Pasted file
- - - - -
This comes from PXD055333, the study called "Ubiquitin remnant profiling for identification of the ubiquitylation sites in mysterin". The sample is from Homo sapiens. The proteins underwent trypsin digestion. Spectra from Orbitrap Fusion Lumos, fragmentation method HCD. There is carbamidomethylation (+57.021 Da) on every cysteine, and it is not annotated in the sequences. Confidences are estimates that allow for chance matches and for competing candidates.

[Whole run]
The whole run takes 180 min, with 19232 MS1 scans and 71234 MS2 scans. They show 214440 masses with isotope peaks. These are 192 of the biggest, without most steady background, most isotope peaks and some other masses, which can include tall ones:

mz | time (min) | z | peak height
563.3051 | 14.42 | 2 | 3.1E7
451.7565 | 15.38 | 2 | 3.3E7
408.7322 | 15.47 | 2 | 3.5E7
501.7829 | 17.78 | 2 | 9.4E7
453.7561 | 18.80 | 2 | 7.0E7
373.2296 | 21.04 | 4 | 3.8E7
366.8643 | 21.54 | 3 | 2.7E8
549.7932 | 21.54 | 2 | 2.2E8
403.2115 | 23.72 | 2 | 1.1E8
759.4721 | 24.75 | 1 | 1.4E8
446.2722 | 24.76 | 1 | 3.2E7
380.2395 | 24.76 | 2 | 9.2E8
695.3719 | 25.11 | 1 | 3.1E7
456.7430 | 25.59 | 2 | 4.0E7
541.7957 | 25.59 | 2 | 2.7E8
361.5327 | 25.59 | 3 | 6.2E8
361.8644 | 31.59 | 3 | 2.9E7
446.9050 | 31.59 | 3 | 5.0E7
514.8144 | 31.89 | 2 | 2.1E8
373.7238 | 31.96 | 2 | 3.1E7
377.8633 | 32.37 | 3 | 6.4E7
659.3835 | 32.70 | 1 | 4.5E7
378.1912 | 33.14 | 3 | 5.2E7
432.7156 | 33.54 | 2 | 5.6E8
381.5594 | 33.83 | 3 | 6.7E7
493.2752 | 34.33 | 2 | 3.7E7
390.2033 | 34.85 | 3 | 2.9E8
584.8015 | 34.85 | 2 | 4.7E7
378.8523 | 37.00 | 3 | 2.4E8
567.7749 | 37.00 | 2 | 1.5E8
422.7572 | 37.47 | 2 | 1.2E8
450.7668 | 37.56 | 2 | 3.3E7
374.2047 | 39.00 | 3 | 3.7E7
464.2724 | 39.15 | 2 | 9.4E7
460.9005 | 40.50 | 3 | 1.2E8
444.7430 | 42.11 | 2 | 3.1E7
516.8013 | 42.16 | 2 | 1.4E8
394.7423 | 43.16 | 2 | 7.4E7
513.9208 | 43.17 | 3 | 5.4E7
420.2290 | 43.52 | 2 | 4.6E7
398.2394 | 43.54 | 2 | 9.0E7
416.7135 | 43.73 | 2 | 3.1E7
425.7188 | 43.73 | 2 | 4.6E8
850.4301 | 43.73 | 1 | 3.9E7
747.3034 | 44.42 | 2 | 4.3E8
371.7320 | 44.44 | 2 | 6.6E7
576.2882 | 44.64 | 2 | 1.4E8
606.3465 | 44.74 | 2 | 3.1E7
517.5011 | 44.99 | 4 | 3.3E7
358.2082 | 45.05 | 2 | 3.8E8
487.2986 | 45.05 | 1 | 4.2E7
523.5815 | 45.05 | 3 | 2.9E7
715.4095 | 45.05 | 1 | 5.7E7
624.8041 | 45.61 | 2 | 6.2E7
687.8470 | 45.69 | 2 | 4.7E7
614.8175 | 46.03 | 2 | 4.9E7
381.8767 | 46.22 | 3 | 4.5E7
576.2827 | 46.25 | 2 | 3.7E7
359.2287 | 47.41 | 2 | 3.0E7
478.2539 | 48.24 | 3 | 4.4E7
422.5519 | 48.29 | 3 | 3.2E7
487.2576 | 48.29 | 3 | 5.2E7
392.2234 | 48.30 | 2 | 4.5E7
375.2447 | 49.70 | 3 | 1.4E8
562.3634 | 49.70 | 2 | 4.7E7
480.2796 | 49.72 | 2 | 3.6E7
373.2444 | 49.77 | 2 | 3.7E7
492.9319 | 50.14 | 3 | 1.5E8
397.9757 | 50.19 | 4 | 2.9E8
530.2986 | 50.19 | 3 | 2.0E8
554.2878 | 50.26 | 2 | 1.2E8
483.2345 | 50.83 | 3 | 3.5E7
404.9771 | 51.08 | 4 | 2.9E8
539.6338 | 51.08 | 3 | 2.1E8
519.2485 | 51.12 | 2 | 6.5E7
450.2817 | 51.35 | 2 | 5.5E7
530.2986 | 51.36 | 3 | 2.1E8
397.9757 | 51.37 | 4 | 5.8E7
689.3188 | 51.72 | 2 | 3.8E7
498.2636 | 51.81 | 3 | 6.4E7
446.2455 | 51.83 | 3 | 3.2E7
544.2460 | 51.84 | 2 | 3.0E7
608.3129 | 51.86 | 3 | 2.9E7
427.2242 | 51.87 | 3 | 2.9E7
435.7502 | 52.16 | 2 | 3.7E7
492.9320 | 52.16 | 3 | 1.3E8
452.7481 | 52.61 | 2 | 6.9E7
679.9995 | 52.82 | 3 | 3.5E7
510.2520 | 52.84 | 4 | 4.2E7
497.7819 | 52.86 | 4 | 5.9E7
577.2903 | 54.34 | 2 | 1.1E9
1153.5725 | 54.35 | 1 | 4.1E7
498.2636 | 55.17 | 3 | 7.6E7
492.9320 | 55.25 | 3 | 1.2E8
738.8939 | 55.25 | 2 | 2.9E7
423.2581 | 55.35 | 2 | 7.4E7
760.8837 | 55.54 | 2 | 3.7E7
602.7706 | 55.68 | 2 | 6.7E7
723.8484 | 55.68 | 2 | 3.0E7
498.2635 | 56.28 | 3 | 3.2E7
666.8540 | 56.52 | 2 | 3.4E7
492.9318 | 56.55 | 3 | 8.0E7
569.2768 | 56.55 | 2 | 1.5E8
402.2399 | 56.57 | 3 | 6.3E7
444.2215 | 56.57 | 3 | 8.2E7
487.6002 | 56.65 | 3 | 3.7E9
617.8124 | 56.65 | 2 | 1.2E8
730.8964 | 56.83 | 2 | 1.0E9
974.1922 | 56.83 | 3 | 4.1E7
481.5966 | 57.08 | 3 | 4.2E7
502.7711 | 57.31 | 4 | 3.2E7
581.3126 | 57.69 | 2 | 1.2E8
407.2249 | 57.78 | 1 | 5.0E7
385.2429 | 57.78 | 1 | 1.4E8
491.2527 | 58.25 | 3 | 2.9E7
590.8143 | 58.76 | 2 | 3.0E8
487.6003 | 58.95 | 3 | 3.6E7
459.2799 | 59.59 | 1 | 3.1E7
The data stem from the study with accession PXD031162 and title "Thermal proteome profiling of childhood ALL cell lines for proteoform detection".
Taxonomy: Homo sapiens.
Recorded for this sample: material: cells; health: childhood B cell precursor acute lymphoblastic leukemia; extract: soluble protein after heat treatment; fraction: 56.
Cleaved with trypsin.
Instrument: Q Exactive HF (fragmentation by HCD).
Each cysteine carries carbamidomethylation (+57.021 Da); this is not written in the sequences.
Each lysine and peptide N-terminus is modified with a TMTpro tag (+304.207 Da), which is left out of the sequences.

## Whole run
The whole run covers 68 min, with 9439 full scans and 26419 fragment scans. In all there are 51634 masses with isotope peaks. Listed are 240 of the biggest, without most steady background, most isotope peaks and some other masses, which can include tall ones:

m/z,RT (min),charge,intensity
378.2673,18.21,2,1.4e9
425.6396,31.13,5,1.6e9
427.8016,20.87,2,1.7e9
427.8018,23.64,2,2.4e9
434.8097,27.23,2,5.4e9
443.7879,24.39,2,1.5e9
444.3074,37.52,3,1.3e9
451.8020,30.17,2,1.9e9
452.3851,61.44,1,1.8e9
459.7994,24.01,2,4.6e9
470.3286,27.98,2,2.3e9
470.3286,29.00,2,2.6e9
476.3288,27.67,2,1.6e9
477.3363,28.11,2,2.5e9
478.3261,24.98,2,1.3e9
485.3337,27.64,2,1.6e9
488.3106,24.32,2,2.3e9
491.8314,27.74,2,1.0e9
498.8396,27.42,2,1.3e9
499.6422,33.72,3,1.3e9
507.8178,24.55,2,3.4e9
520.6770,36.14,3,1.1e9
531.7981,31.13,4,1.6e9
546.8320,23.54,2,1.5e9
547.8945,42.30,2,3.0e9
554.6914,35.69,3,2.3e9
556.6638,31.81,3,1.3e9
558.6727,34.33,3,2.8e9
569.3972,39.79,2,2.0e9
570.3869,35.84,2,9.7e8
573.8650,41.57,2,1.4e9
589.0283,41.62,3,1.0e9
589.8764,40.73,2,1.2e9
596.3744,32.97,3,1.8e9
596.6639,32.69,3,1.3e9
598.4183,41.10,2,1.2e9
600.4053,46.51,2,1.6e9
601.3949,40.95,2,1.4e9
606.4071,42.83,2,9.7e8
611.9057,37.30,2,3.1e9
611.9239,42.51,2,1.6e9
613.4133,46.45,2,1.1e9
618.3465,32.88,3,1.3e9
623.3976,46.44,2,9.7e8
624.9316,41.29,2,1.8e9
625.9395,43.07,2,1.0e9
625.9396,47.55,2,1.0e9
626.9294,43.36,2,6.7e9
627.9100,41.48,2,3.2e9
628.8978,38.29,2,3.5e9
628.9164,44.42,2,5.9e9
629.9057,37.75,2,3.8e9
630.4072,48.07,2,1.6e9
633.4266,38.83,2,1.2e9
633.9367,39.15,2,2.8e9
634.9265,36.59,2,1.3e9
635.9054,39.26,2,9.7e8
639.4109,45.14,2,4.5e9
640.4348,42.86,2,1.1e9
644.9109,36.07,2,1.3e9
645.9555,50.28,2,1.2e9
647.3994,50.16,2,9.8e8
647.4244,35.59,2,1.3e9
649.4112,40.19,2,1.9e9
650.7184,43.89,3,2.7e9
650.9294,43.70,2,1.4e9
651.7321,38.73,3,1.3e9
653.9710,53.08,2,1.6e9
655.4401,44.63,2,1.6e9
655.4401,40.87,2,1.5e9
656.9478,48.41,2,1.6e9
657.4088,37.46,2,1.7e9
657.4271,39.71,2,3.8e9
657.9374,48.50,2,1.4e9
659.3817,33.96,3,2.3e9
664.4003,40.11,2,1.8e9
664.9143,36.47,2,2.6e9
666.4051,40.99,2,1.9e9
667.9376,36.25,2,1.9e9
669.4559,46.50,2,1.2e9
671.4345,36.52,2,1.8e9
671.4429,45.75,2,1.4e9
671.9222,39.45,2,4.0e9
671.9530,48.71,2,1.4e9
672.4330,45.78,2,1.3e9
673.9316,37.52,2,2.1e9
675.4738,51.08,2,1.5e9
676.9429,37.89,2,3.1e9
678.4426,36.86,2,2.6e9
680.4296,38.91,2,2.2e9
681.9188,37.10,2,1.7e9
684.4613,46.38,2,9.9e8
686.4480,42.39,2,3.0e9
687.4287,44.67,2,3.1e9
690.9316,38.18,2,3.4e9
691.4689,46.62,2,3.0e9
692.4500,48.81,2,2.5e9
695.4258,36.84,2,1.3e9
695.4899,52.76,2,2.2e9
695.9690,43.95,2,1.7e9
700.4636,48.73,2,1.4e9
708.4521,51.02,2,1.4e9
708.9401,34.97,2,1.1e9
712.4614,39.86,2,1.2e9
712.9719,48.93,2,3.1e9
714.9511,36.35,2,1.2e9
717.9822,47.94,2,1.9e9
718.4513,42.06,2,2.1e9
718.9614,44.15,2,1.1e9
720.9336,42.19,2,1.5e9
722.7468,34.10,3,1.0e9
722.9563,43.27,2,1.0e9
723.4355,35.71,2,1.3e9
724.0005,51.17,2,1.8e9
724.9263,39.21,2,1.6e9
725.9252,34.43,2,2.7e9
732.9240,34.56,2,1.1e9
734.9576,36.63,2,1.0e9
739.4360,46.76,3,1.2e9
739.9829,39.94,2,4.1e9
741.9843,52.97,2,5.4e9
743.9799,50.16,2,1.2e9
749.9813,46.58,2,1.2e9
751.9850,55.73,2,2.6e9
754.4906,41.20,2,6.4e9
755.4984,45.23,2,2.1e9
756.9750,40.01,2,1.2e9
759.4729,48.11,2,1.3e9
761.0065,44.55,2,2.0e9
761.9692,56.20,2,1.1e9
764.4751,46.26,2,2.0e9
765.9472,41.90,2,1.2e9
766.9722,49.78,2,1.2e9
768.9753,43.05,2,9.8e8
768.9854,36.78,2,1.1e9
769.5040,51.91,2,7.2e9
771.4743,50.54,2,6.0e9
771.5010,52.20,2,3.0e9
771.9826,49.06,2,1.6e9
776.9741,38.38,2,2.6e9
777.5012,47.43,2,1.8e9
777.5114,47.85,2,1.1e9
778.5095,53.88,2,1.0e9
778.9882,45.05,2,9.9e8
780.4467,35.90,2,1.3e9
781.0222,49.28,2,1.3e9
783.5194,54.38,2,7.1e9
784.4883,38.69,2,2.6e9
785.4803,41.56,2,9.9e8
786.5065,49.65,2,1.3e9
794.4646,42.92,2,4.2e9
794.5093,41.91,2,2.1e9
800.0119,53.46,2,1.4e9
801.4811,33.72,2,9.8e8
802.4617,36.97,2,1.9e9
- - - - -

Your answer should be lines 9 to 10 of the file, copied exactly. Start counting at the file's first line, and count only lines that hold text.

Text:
453.7561 | 18.80 | 2 | 7.0E7
373.2296 | 21.04 | 4 | 3.8E7